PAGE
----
Photo: Maria_Savenko

How To Choose the Right Camera Gear for Adventure Travel

To capture amazing photos, you’ll need a hardworking camera kit.

Pics or it didn’t happen, right? Whether you’re capturing memories for the family or building your photography portfolio, a good camera helps you relive great moments again and again. That’s especially true in adventure and travel photography, and with the right gear, you’ll be equipped to capture incredible shots. From cameras and lenses to essential protective equipment, here’s your guide to building your adventure and travel photography kit.

Types of Cameras

To get started in adventure and travel photography, it’s important to be familiar with the types of cameras available.

Compact Digital Cameras

Also known as “point and shoot” cameras, these are the most user-friendly of all digital cameras—they’re small, lightweight, and durable, but they’re not as sophisticated as multi-part cameras with higher-quality lenses.

DSLR (Digital Single Lens Reflex) Cameras

Serious photographers use DSLRs for their sharp images, adjustable settings, and interchangeable lenses. “Mirrorless” cameras are compact DSLRs (without the internal mirror), which makes them lighter while still capable of capturing high-quality images.

POV Action Cameras (i.e. GoPros)

Durable and versatile, point-of-view action cameras are small enough to fit in the palm of your hand or in a pocket while out in the field. They’re great for capturing motion, but they do have some drawbacks: shortened zoom, fixed focus, small viewfinder, and their settings aren’t fully customizable. 

Drones

Like an action camera with propellers, drones can help you produce stunning aerial photography and video without stepping into a plane. Just keep in mind that there are strict rules governing their use, especially on public lands, as well as checked baggage airline policies for carrying their extra batteries. 

Film Cameras

These old-school cameras are making a comeback. They create distinctive images, but you’ll need to get the film developed in a photo lab.

Camera Body

For adventure photography, a camera’s ability to withstand the elements is key. Look for durable housings that can resist water and potential damage from dust or sand (more on that below). In addition, make sure the camera body has connection points for a strap, which will make it much easier to carry.

Camera Lenses

Choose your lens based on what you want to shoot. There are two categories of lenses: prime lenses and zoom lenses. Prime lenses have fixed focal lengths, and they have the advantages of being lightweight and producing sharper images. Zoom lenses have adjustable focal lengths, which makes them more flexible for shooting in varying environments and capturing subjects from different distances. For the average photographer, there are four basic types of lenses to consider:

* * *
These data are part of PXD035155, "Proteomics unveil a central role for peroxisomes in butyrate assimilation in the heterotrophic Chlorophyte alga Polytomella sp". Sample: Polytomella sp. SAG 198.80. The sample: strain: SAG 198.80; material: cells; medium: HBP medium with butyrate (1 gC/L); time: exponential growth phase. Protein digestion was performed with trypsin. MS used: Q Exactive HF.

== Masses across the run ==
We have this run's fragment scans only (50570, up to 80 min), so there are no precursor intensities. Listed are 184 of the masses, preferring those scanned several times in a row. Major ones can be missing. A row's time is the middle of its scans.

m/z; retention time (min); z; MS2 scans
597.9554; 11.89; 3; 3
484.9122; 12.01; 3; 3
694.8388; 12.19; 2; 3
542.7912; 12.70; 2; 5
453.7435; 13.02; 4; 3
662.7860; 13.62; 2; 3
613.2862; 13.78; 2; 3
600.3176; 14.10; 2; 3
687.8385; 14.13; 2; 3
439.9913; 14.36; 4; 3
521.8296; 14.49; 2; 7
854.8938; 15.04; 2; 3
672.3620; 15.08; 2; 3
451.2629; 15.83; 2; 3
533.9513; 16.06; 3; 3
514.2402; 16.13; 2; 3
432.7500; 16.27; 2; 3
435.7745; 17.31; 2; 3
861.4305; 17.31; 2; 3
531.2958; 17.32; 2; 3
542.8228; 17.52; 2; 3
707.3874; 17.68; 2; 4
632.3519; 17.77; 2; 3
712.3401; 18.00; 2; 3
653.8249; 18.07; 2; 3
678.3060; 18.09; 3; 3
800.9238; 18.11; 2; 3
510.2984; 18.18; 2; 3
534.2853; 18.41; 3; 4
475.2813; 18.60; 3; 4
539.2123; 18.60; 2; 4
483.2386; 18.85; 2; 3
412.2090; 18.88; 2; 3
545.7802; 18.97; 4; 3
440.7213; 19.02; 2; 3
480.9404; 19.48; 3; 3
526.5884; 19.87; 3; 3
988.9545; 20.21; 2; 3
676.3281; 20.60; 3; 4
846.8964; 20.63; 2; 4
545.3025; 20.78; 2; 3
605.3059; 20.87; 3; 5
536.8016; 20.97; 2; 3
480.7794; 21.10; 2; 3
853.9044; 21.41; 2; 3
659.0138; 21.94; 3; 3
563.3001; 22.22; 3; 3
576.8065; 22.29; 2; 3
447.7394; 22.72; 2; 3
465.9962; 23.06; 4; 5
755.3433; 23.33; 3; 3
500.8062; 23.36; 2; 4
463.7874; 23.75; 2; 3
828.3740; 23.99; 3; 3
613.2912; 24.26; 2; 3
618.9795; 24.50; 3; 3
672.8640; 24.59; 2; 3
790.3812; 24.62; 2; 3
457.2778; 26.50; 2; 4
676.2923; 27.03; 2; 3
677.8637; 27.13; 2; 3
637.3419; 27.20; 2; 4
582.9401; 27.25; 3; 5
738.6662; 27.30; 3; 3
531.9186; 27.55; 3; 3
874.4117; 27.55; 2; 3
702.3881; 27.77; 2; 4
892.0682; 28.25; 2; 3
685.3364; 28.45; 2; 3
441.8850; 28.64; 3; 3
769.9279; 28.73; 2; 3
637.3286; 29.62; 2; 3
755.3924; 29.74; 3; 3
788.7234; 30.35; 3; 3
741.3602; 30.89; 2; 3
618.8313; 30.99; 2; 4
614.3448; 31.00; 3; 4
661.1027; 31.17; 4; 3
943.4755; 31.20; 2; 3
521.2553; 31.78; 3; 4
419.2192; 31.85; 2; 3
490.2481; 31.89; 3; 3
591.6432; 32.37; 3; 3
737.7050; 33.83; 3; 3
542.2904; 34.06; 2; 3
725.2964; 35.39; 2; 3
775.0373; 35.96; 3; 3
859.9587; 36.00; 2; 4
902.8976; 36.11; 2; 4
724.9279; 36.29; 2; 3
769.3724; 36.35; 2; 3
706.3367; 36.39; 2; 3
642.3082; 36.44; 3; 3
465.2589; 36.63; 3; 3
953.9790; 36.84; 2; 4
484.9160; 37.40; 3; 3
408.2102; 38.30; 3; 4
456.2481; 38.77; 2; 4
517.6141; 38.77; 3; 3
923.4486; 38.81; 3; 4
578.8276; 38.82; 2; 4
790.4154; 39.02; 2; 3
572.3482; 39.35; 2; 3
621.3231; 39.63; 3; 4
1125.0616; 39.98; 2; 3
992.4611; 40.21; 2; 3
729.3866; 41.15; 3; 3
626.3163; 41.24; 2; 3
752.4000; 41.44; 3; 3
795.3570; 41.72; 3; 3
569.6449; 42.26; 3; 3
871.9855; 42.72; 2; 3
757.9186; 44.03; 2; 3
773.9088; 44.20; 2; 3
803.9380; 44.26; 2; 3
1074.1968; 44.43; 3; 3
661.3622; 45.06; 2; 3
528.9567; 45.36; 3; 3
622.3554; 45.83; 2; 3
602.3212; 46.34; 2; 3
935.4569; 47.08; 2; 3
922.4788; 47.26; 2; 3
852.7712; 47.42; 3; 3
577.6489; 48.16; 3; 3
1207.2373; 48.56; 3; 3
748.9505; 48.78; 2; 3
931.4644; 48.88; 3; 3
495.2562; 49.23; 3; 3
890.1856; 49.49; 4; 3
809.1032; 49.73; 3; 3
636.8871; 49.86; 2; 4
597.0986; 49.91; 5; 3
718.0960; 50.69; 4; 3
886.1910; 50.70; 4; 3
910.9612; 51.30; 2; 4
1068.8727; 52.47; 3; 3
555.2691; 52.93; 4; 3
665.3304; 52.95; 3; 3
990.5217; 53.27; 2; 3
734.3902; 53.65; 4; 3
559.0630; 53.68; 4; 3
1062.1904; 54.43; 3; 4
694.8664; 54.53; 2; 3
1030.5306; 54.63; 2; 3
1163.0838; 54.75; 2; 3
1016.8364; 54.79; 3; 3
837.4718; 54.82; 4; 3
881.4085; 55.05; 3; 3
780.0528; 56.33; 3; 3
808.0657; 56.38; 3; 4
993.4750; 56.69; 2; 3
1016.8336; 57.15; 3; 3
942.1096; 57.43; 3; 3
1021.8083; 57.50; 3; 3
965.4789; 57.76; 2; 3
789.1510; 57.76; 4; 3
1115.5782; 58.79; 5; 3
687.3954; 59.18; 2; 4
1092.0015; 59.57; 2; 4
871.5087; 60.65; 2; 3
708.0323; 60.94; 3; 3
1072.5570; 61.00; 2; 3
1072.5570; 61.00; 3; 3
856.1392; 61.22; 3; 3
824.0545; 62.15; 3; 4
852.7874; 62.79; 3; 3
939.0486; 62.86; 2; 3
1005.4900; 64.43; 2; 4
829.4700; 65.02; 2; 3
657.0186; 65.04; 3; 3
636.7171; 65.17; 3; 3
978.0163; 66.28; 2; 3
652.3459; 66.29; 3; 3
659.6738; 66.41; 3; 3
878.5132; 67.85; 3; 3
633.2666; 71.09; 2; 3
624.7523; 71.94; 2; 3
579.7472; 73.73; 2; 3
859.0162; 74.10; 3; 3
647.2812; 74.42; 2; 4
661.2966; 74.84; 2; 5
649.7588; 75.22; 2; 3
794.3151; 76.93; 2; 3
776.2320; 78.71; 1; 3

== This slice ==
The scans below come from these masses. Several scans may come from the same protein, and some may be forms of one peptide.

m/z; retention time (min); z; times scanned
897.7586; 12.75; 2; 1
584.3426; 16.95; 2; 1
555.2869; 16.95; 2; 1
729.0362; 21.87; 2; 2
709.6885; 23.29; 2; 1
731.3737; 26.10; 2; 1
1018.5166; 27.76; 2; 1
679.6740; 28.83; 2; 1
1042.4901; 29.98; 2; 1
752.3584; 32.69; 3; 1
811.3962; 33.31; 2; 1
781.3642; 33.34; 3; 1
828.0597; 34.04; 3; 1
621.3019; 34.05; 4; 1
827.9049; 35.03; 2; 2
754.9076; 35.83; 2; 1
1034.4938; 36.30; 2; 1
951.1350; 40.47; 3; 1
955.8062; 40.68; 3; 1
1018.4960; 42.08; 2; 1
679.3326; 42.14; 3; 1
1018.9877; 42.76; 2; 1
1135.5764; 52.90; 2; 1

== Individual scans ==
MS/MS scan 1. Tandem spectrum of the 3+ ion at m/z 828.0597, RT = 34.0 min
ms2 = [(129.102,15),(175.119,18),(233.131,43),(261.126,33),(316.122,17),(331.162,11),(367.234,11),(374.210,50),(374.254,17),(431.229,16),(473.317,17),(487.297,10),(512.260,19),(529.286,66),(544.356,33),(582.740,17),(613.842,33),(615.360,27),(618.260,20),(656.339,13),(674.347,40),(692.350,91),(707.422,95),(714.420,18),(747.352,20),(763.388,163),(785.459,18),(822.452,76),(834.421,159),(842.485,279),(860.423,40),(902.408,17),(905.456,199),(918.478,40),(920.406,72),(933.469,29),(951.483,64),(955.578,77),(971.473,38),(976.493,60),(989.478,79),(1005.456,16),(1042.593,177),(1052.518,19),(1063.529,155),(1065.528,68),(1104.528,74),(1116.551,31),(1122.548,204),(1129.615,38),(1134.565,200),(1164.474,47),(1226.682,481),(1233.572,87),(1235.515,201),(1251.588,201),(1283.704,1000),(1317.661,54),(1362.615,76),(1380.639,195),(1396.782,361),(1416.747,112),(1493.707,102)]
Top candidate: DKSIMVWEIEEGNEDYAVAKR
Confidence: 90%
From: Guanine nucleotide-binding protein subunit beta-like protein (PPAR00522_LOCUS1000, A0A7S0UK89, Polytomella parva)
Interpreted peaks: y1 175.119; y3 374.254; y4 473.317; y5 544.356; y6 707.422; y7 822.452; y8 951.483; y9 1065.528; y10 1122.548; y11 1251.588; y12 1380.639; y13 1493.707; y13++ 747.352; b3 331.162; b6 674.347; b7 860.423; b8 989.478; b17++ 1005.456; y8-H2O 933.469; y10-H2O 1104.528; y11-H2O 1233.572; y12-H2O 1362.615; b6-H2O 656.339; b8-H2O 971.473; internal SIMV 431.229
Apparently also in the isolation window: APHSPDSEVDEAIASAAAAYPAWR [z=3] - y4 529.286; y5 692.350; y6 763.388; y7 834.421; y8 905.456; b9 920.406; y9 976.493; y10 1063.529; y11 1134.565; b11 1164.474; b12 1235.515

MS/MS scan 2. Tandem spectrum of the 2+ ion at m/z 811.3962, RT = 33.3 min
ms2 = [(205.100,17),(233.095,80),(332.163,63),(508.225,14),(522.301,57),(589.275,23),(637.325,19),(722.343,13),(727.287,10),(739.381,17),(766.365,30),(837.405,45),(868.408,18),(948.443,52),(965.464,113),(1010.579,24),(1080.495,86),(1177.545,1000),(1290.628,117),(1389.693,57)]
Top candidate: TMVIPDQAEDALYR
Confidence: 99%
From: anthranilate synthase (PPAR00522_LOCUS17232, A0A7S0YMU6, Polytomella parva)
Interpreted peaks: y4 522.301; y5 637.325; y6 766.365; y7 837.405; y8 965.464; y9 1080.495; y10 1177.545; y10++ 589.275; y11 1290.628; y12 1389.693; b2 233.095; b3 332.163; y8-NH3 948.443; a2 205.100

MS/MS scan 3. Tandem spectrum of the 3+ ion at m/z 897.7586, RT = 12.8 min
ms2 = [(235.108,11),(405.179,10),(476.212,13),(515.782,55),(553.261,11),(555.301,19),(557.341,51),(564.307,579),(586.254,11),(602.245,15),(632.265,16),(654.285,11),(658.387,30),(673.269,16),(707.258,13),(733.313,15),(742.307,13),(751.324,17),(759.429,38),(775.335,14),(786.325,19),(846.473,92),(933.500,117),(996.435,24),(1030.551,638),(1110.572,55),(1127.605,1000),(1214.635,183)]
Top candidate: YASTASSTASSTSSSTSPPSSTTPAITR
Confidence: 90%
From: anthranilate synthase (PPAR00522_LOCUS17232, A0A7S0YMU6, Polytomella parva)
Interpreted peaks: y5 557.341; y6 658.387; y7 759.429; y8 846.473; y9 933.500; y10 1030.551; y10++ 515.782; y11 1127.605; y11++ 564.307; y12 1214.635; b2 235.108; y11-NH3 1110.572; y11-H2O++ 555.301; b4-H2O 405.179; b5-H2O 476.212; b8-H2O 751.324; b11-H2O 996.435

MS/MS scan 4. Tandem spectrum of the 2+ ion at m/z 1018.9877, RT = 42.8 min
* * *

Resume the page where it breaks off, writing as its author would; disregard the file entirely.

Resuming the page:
Standard

Often considered the most versatile, these lenses can accommodate a wide range of photography scenarios—close up, far away, and everything in between. 

Macro

These are used for close-up photos. Macros are best for nature photography, as they enable you to capture the most details in a single image. 

Telephoto

These are made for shooting subjects from a distance. They’re best for sports photography, as well as some landscape and nature photography, because they’re ideal for isolating far-away subjects. One caveat: They can be heavy and bulky. 

Wide-Angle

These lenses are used to fit large areas or scenes into a single frame. They’re best for landscape photography. 

Photo: Alex Messenger/Tandemstock

Camera Packs

These specialized backpacks are built with padded pockets in the main cavity to provide secure storage compartments for your camera body, lenses, and other accessories. The padded pockets keep those sensitive items from jostling around and breaking. Below are some features to consider when shopping.

Capacity

Standard camera bags run between 20 to 30 liters. Most are built to carry multiple cameras and lenses, plus other accessories like laptops, battery packs, and even drones. If you’re planning multi-day trips or need to pack extra gear, look for a larger bag (50 to 60 liters).

Organization

The best way to keep your equipment safe in a photography backpack is to pack it correctly. In addition to having enough padded compartments, look for smaller pockets that can store easy-to-lose items like SD cards. Tripod holders are another versatile feature. Usually, they’re located on the backpack’s exterior, and they often have an exterior pocket to support the tripod’s bottom with straps near the top of the pack to secure it.

Backpack Opening

How a backpack opens will influence how easy it is to organize and access your equipment. Look for U-shaped zipper openings that allow you to fully open the backpack and examine its contents all at once.